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Perspective | North Carolina’s working parents deserve better

As a working mother with a 7-year-old and a 4-year-old, I know firsthand what working parents face each day when trying to balance work and family needs.

I’ve been the recipient of the unexpected phone call from child care to let me know my daughter is sick and needs picked up immediately, despite the fact that I’m about to head into a big meeting. I’ve searched for a private place to pump milk that isn’t a bathroom, because who wants to make food in a bathroom? I’ve come into the office exhausted after spending the entire night holding a baby who is teething and just won’t go to sleep. I’ve done the “who has a busier day?” dance with my husband, negotiating who has to stay home and who has to go in to work when there’s a snow day.

I’ve been there. And as a mom, an employee, and now a small business owner, I can say from experience that for working parents, the struggle is very real.

My experience is not unique ― in fact, it’s the norm in our country. That’s because many current employer and public policies are based on an outdated model: a two-parent household, with one parent who stays at home to care for children full-time.

But that model accounts for only 9% of all families today, which means the vast majority of families must work in a system that leaves parents struggling to balance work and family needs. Here’s what that means for parents as they navigate the workplace:

Conversely, when parents are supported at work with policies such as flexible schedules, paid parental leave, accommodations for pregnant workers, or child care subsidies, they are more loyal to their employer, happier at work and at home, healthier, and less likely to leave the workforce.

Not only do workplace supports lift up parents, but they also positively impact children ― from lower infant mortality rates to increases in immunization rates, IQ scores, and regular school attendance, to name a few benefits. All of this leads to better health and well-being for our children now and in the future, when they get ready to enter the workforce.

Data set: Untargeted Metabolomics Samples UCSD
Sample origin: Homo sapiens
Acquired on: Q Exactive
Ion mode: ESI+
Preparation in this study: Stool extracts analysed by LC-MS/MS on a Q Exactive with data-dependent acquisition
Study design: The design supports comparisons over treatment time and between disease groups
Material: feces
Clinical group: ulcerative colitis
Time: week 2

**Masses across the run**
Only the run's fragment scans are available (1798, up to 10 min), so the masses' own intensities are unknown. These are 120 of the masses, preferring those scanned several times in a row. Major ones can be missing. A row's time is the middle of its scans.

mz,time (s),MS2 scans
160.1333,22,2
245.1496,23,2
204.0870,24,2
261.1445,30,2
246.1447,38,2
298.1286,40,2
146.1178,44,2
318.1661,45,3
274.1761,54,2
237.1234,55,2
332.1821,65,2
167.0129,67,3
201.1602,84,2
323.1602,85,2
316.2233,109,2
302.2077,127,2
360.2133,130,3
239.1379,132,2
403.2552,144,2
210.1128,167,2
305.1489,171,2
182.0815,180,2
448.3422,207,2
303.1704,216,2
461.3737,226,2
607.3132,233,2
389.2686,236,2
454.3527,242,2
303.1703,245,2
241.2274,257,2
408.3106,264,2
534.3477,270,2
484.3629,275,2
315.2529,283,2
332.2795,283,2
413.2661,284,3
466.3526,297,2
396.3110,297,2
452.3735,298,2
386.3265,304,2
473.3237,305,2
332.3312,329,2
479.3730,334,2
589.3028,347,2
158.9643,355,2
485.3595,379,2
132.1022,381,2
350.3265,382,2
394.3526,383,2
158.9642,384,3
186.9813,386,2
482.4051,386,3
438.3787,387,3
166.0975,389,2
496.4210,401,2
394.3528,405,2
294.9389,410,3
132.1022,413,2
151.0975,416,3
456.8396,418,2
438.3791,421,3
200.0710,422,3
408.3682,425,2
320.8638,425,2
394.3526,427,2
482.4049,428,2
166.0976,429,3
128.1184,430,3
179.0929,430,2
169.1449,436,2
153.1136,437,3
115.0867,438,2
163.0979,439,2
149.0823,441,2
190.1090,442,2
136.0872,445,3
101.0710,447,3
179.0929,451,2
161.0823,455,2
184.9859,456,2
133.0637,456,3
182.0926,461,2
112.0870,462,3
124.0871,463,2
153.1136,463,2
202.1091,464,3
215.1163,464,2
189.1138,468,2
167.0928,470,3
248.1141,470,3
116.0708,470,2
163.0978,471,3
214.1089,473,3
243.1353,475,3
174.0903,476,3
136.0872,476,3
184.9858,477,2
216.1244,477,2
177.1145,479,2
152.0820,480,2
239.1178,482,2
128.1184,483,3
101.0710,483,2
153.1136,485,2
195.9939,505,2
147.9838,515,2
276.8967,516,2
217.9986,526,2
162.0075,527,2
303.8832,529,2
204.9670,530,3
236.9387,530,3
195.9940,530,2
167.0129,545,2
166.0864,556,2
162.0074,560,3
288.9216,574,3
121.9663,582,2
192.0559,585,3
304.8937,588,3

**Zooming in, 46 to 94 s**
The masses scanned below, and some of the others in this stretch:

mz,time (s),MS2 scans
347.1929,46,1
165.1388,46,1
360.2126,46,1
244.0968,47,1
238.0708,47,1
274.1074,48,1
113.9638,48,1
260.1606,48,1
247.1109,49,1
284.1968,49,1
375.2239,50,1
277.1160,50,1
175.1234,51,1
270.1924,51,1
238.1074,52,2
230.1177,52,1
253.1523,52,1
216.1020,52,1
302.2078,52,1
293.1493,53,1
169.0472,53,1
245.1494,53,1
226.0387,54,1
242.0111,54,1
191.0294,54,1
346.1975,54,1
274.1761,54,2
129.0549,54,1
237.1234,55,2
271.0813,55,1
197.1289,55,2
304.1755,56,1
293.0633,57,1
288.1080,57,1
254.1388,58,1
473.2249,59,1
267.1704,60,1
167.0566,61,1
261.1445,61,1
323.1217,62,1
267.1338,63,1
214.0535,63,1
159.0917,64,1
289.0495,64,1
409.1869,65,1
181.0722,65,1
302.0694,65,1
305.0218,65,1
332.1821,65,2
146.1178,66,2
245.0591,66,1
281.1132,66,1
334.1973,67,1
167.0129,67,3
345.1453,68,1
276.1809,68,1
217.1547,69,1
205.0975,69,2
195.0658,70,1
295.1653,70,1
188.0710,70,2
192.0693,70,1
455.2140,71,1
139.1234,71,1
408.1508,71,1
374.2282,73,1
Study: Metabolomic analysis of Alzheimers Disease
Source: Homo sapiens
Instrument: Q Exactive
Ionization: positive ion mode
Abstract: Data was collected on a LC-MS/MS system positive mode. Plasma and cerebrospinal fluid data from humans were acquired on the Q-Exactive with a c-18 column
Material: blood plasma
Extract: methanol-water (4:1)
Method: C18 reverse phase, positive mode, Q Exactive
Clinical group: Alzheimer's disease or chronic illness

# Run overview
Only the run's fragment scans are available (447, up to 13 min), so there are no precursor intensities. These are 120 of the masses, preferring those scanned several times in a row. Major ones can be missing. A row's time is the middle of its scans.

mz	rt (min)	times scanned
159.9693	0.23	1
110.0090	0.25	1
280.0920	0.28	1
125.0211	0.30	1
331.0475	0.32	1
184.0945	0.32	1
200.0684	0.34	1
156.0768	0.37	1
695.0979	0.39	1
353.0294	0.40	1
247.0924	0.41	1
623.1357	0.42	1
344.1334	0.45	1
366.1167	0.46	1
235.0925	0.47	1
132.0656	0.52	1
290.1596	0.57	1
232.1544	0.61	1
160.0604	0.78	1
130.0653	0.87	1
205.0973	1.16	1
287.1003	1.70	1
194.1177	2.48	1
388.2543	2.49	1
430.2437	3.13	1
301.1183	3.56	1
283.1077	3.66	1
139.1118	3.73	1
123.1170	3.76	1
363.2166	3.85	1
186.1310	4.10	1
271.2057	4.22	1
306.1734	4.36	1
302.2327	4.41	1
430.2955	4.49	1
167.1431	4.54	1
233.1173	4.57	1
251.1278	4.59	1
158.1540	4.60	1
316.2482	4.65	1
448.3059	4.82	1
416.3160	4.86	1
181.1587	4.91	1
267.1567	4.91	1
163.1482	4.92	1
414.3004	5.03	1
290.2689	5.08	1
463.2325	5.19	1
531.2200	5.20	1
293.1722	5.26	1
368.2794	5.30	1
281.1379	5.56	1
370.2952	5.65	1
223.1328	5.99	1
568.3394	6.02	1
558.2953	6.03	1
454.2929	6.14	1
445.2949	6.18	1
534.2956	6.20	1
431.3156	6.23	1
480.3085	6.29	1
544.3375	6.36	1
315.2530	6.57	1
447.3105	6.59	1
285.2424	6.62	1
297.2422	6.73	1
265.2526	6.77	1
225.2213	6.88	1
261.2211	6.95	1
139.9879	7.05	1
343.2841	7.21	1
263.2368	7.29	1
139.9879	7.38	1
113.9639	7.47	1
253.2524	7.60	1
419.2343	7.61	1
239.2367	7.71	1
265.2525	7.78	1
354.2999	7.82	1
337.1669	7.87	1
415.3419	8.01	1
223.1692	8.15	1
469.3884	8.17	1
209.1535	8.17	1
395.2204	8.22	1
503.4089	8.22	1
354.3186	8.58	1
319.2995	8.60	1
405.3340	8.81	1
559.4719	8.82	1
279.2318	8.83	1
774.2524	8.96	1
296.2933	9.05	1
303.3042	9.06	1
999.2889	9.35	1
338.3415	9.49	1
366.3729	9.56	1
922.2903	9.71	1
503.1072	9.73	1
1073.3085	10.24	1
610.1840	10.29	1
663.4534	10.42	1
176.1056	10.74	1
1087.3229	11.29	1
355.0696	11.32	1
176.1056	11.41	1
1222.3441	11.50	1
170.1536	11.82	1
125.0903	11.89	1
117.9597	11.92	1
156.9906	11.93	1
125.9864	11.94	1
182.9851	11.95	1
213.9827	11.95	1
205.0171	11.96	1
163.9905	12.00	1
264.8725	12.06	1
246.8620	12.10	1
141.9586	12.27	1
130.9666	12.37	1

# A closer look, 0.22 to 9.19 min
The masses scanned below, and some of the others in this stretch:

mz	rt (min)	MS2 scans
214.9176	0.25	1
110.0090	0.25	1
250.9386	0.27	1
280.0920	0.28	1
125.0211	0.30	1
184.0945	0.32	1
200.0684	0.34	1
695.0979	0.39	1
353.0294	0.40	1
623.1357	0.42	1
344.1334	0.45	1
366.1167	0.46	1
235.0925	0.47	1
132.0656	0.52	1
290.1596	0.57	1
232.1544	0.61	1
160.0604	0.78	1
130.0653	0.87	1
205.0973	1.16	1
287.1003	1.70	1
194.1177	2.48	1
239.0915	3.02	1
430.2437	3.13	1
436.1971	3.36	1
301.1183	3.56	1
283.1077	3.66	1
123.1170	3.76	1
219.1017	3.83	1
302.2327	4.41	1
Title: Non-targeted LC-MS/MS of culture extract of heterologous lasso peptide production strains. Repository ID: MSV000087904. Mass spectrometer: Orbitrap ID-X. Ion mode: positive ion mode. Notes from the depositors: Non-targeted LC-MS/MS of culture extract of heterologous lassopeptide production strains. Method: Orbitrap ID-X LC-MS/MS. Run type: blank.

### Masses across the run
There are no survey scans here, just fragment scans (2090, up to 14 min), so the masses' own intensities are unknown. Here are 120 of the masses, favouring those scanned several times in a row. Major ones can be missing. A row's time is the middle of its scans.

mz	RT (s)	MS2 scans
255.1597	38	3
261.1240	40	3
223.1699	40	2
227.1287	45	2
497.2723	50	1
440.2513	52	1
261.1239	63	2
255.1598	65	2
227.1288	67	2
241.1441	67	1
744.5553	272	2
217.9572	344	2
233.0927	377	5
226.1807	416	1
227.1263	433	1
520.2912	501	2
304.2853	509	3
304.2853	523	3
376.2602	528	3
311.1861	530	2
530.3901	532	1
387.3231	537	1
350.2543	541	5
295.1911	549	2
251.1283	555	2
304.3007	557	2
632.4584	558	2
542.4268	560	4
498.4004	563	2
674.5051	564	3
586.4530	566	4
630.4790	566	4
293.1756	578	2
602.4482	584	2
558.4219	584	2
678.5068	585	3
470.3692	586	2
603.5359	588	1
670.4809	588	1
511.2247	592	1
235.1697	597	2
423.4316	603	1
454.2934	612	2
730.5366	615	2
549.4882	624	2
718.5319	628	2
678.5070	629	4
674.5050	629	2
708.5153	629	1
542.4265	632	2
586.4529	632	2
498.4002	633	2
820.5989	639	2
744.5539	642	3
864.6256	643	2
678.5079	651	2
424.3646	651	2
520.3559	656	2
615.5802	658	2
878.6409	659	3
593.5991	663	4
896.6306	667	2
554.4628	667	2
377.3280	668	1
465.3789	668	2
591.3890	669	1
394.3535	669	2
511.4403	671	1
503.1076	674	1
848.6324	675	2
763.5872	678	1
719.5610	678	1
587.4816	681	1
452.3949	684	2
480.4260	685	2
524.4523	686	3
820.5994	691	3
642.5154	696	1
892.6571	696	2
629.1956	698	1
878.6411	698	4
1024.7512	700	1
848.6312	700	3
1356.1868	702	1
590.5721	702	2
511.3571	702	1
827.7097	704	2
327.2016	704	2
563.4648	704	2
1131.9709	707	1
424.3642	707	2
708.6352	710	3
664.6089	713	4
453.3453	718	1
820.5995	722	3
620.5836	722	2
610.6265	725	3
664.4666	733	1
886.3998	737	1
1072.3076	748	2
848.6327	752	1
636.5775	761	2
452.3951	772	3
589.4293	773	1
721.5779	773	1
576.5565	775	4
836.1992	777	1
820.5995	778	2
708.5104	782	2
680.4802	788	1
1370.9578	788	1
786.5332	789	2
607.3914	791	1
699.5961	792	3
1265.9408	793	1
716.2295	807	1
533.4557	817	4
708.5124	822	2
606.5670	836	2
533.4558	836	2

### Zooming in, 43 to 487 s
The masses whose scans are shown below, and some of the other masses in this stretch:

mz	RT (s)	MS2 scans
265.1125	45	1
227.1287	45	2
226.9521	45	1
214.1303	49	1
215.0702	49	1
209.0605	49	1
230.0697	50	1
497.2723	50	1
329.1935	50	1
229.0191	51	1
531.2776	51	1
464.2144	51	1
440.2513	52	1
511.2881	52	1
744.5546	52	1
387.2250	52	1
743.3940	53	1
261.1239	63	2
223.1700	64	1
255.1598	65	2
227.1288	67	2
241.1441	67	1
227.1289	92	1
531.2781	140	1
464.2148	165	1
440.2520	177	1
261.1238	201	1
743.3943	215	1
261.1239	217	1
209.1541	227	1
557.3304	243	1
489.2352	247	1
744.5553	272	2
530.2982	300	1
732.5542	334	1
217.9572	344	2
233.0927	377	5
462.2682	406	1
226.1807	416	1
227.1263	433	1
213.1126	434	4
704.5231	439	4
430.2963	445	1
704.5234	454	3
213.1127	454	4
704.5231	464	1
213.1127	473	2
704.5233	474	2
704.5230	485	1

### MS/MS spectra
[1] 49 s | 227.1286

Employers across North Carolina support the idea of family-friendly workplaces according to research conducted by the North Carolina Early Childhood Foundation (NCECF), the state’s only organization focused exclusively on children from birth to 8. But oftentimes, employers don’t know where to start when it comes to incorporating those practices into their own workplaces.

That’s why NCECF launched Family Forward NC, an initiative to create more family-friendly workplaces across the state. NCECF’s Guide to Family Forward Workplaces, informed by research and an advisory council of prominent business leaders, community leaders, and health experts, provides tools for employers of all sizes with practical tips for selecting and implementing 16 family-friendly workplace practices that have evidence to support positive business impact and a positive effect on child health and well-being.

The guide also provides advice for parents who want to work with their employers to encourage more family-friendly practices in their own workplace. Is that you? If so, try starting with these ideas:

Visit the Guide to Family Forward Workplaces for more ideas and inspiration for you and your employer. And hang in there, mom and dad. I see you. Balancing those late-night feedings and early morning meetings. Doing what it takes to make it work in a system that does not work for you. Let’s fix it together.

Emily Swartzlander

Emily Swartzlander is the president of EBS Strategies, a consulting firm that helps mission-driven organizations make a meaningful impact, and a chief strategy consultant for the North Carolina Early Childhood Foundation’s Family Forward NC initiative. Visit www.buildthefoundation.org or www.familyforwardnc.com for more on NCECF and Family Forward NC.